Here’s a video explanation.

Sign #4 – Loss of Appetite

If your horse is lonely enough to lose its appetite, it’s important to work on solutions as fast as you can. Many horses who are too lonely for too long will lose appetite and refuse to eat.

Loss of appetite is a very bad sign and needs to be taken seriously.

Do Horses Need a Companion?

Not all horses need a companion, and many horses do just fine with their human companion alone. However, not all human companions have enough time to be their horse’s full-time best friend. 

group of wild horses

If your horse is displaying any signs of loneliness, it may be a good idea to look for another companion animal or multiple animals to introduce to them. 

Horses can be just as socially satisfied from a companion outside their species that enjoys horses. 

READ MORE: Horse Pregnancy Symptoms

Animals That Can Be Good Companions for Horses 

There are many animals besides horses that are excellent companions for horses. So to answer your question, can horses live alone, yes many can but not all.

Here are some animals that, in my experience, I have found to make great friends with horses. However, you will need to know your horse well as some horses will not like certain animals and even attack them.

Animal behaviorist, Robin Foster, has this to say: “In both young and older horses, introducing an equine companion can immediately eliminate the behavioral and physiological effects of social isolation distress.” [3]


mare and a filly

Some of the best are other equine species or a small companion horse that does not cost lots to keep. These include mini horses, ponies, miniature donkeys. Most equines are social animals and will pair well with horses. 

Keep in mind that another equine, such as a mini donkey, have some different needs than horses. Donkeys bond extremely strongly to one friend and have dietary needs that are different.

Prey Animals

Other prey animals such as livestock do well interacting with horses. A cow can make a great pasture companion for a horse. 

Some horses also get along well with sheep, though keep in mind horses may also attack sheep. You will have to test your horse to find out.


Goats are also a great barn buddy for horses. Some goats can be a bit rambunxious, and you’ll have to make sure they aren’t stressing your horse out more than helping them. 

I find that goats are one of the best companions for horses. I have even seen show horses that spend a lot of time on the road travel with their own personal goat buddy.

Check this funny video!


Horses are also known for befriending cats. Your horse’s loneliness could be solved by simply adding a barn cat to your family.

Cats are typically very calm animals that horses tolerate well. I’ve seen several horses develop a bond with barn cats.

Check out this incredible story!


Dogs can be great companions [2] for your horse, especially if they can hang out with your horse when you aren’t around. Dogs are also great to take along for a trail ride if they are adequately trained and behaved.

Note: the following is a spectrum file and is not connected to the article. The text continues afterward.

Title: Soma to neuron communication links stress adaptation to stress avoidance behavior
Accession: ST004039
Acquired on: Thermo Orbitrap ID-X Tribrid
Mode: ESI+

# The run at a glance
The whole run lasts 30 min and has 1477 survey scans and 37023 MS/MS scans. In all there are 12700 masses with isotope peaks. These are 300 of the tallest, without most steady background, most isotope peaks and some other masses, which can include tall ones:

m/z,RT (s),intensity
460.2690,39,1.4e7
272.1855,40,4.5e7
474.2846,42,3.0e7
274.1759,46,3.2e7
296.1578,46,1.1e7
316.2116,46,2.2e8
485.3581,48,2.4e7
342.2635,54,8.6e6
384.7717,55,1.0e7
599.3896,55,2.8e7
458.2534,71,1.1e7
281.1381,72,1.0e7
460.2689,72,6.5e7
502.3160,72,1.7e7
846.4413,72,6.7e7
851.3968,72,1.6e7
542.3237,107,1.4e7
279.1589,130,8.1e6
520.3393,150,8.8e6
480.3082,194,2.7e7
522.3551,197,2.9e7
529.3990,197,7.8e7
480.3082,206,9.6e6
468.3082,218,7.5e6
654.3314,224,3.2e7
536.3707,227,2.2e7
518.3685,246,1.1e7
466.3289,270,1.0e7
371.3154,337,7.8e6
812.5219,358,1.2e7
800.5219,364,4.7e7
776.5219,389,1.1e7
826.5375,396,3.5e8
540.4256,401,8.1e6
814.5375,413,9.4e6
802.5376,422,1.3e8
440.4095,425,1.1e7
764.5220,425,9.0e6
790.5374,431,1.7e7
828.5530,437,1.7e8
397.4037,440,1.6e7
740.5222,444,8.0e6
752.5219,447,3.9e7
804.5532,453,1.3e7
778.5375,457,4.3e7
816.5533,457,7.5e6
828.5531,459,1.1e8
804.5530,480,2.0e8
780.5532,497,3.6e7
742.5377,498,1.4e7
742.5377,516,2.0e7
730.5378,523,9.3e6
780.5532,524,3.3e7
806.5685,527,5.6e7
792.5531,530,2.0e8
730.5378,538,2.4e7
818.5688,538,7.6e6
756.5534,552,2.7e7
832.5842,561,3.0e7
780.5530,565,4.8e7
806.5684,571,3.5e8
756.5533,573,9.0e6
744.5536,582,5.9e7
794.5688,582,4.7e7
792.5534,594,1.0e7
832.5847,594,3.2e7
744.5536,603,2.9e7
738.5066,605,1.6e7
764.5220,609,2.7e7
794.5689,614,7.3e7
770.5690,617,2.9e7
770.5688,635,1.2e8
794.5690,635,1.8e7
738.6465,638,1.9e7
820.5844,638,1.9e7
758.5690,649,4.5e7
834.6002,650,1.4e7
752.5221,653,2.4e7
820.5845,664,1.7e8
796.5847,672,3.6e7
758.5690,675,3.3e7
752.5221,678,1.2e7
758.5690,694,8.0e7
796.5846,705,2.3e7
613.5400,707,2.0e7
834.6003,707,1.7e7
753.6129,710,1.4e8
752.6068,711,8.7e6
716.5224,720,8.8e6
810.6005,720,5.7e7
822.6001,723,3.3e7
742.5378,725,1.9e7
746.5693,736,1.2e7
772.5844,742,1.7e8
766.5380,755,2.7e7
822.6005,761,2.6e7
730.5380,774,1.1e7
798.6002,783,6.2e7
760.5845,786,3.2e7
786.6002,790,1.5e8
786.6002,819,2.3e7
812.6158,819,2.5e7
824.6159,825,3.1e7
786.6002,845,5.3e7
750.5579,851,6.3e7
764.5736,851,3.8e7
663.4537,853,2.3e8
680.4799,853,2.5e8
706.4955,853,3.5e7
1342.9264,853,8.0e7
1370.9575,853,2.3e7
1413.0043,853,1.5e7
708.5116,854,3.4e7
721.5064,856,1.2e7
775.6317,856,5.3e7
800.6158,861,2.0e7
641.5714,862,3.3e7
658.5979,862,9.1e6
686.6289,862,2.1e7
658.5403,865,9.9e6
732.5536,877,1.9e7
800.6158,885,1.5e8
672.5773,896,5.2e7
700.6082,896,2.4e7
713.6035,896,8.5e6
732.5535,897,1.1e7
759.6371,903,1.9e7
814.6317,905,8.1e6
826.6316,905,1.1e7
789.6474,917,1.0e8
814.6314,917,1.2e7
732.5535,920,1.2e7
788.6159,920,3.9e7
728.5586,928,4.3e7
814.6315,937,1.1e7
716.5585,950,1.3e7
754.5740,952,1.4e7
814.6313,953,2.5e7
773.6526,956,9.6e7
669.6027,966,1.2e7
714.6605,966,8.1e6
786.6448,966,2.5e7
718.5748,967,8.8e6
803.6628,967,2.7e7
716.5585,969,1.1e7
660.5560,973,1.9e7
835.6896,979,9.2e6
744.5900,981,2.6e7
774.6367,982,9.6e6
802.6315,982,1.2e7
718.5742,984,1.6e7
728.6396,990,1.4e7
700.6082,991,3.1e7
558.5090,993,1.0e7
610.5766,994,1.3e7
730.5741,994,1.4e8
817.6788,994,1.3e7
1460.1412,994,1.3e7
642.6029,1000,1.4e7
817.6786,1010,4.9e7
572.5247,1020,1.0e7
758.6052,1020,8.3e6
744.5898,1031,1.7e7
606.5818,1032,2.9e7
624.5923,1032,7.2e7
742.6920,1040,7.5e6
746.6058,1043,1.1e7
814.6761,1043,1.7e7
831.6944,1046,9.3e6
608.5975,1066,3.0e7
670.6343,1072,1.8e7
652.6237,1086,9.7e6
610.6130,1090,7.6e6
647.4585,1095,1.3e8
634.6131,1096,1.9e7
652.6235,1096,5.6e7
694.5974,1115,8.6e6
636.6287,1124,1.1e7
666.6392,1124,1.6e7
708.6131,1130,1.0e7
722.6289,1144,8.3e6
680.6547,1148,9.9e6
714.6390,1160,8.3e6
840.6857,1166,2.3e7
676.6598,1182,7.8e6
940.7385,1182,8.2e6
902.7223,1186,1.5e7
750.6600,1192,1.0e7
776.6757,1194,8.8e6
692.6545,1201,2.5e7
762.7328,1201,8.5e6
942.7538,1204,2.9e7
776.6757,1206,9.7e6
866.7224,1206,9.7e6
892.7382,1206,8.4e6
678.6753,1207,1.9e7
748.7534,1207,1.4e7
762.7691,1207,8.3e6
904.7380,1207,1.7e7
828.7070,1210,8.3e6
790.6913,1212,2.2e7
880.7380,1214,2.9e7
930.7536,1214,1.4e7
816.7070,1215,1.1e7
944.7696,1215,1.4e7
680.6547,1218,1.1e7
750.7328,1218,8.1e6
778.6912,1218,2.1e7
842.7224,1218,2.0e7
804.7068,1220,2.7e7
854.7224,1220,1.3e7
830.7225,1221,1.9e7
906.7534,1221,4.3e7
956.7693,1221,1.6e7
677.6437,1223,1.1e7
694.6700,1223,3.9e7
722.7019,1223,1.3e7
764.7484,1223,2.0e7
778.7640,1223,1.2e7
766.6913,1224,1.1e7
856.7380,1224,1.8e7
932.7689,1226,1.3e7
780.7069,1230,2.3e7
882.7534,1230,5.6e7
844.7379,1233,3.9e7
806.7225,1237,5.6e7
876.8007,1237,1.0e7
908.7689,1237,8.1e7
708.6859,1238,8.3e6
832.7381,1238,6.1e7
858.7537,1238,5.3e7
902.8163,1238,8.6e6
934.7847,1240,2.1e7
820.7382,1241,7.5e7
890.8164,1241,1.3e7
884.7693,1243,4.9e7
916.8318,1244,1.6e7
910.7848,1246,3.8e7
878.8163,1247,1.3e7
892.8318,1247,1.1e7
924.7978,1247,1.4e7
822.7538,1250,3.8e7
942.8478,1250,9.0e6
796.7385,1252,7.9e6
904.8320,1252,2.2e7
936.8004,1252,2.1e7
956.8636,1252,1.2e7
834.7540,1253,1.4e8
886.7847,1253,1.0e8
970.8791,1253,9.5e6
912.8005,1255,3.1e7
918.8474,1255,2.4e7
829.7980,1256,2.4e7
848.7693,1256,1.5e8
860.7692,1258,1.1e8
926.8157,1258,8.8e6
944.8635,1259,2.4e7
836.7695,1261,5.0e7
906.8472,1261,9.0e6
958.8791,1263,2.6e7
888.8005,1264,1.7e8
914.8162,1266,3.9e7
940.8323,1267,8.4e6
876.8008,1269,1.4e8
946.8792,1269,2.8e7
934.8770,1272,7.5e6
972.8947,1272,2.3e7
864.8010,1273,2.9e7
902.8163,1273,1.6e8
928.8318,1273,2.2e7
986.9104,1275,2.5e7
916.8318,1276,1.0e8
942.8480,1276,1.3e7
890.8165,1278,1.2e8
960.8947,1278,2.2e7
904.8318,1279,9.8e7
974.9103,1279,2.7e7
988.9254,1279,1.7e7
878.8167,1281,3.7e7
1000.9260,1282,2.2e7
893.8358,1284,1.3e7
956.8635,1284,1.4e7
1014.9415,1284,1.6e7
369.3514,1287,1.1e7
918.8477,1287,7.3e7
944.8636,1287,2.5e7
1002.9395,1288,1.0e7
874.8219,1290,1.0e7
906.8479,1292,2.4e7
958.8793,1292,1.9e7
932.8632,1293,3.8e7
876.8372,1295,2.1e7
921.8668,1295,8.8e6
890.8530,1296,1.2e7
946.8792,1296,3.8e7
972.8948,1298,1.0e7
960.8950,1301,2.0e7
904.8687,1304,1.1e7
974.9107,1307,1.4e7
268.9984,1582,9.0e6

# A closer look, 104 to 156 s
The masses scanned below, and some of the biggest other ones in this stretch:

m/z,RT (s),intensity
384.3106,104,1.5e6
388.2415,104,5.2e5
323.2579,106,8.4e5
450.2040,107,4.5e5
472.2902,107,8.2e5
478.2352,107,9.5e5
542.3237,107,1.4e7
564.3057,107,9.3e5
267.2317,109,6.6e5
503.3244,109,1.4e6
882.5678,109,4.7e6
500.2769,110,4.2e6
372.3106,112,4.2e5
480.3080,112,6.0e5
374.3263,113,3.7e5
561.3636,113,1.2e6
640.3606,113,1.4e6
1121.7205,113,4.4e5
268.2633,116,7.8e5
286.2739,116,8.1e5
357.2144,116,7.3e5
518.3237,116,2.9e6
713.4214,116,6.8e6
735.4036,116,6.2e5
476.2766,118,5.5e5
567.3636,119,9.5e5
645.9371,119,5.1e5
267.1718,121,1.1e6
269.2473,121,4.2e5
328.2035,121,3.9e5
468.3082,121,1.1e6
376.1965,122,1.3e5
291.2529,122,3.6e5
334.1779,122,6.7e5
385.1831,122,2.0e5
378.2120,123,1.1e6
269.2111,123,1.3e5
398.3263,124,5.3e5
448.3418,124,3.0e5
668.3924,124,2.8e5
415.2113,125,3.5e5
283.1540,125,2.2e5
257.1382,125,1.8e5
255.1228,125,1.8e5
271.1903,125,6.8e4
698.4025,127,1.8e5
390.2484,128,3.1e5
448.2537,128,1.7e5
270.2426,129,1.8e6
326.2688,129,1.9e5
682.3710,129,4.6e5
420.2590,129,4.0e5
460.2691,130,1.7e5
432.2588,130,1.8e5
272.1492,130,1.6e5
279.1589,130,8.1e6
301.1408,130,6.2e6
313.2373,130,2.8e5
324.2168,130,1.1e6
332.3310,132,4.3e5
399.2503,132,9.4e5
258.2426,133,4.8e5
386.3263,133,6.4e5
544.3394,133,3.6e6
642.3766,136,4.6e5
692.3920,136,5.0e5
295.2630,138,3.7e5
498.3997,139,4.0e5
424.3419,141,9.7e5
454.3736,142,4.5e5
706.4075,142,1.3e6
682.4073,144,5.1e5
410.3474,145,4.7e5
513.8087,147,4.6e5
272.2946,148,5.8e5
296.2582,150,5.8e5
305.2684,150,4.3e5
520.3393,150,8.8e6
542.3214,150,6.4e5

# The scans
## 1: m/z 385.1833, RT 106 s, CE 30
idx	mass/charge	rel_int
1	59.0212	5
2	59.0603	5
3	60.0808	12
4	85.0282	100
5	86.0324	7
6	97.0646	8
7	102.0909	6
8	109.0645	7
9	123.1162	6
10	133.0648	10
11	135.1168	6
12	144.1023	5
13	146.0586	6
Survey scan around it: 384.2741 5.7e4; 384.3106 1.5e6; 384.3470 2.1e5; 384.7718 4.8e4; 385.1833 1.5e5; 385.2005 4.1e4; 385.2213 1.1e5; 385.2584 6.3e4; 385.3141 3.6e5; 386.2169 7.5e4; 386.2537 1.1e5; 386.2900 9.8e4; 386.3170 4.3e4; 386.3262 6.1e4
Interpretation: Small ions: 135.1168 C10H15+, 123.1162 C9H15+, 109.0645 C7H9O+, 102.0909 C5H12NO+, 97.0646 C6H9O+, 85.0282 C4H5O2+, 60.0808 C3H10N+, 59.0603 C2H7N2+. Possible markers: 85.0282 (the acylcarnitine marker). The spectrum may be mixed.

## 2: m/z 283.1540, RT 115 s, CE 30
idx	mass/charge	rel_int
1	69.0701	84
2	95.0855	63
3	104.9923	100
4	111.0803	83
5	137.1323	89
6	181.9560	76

Here’s another cute video!


How will I know if my horse is stressed from being lonely?

You will know if your horse is stressed from being lonely if it acts restless, neighs a lot, losses its appetite and shows signs of depression.

What should I look for when buying a horse to keep alone?

Things you should look for when buying a horse to keep alone include a horse that is experienced and happy in that situation. You can also ask the current owner if the horse is known to separate from the herd easily in a pasture. 

Final Thoughts

So can horses live alone? The answer is a big yes! Many horses can live alone happily. There are many ways to get your horse used to being alone if that’s new for them. 

Horses can get lonely sometimes, and it’s important to understand the signs of loneliness in a horse.

Some horses require a companion, but that doesn’t always have to be another horse. Some who have enough time can be their own horse’s companion. 

There are also certain animals that can be companions for horses. 

white horse in a black and white background

Can horses live alone? Please share your opinion below!


  1. “Is Your Horse Lonely? The Negative Effects of Social Isolation.” The Horse, 3 June 2021, Accessed 12 Mar. 2022.
  2. “The Top 5 Non-Human Companions for Your Horse | Equimed – Horse Health Matters.” EquiMed, 2017, Accessed 8 Jan. 2020.
  3. Shoesmith E, Shahab L, Kale D, Mills DS, Reeve C, Toner P, et al. The Influence of Human–Animal Interactions on Mental and Physical Health during the First COVID-19 Lockdown Phase in the U.K.: A Qualitative Exploration. International Journal of Environmental Research and Public Health. 2021;18:976.
Siun L
Siun L

Siun is an all-around animal lover, with a passion for horses. She grew up in the United States, competing in the hunters, equitation, and jumpers. Now living in Ireland, she competes with her own showjumping horses. She is experienced in the care and training of horses, as well as teaching riding lessons. She loves to combine her love for horses with her work. When not working, Siun will be found at the stables, rain or shine.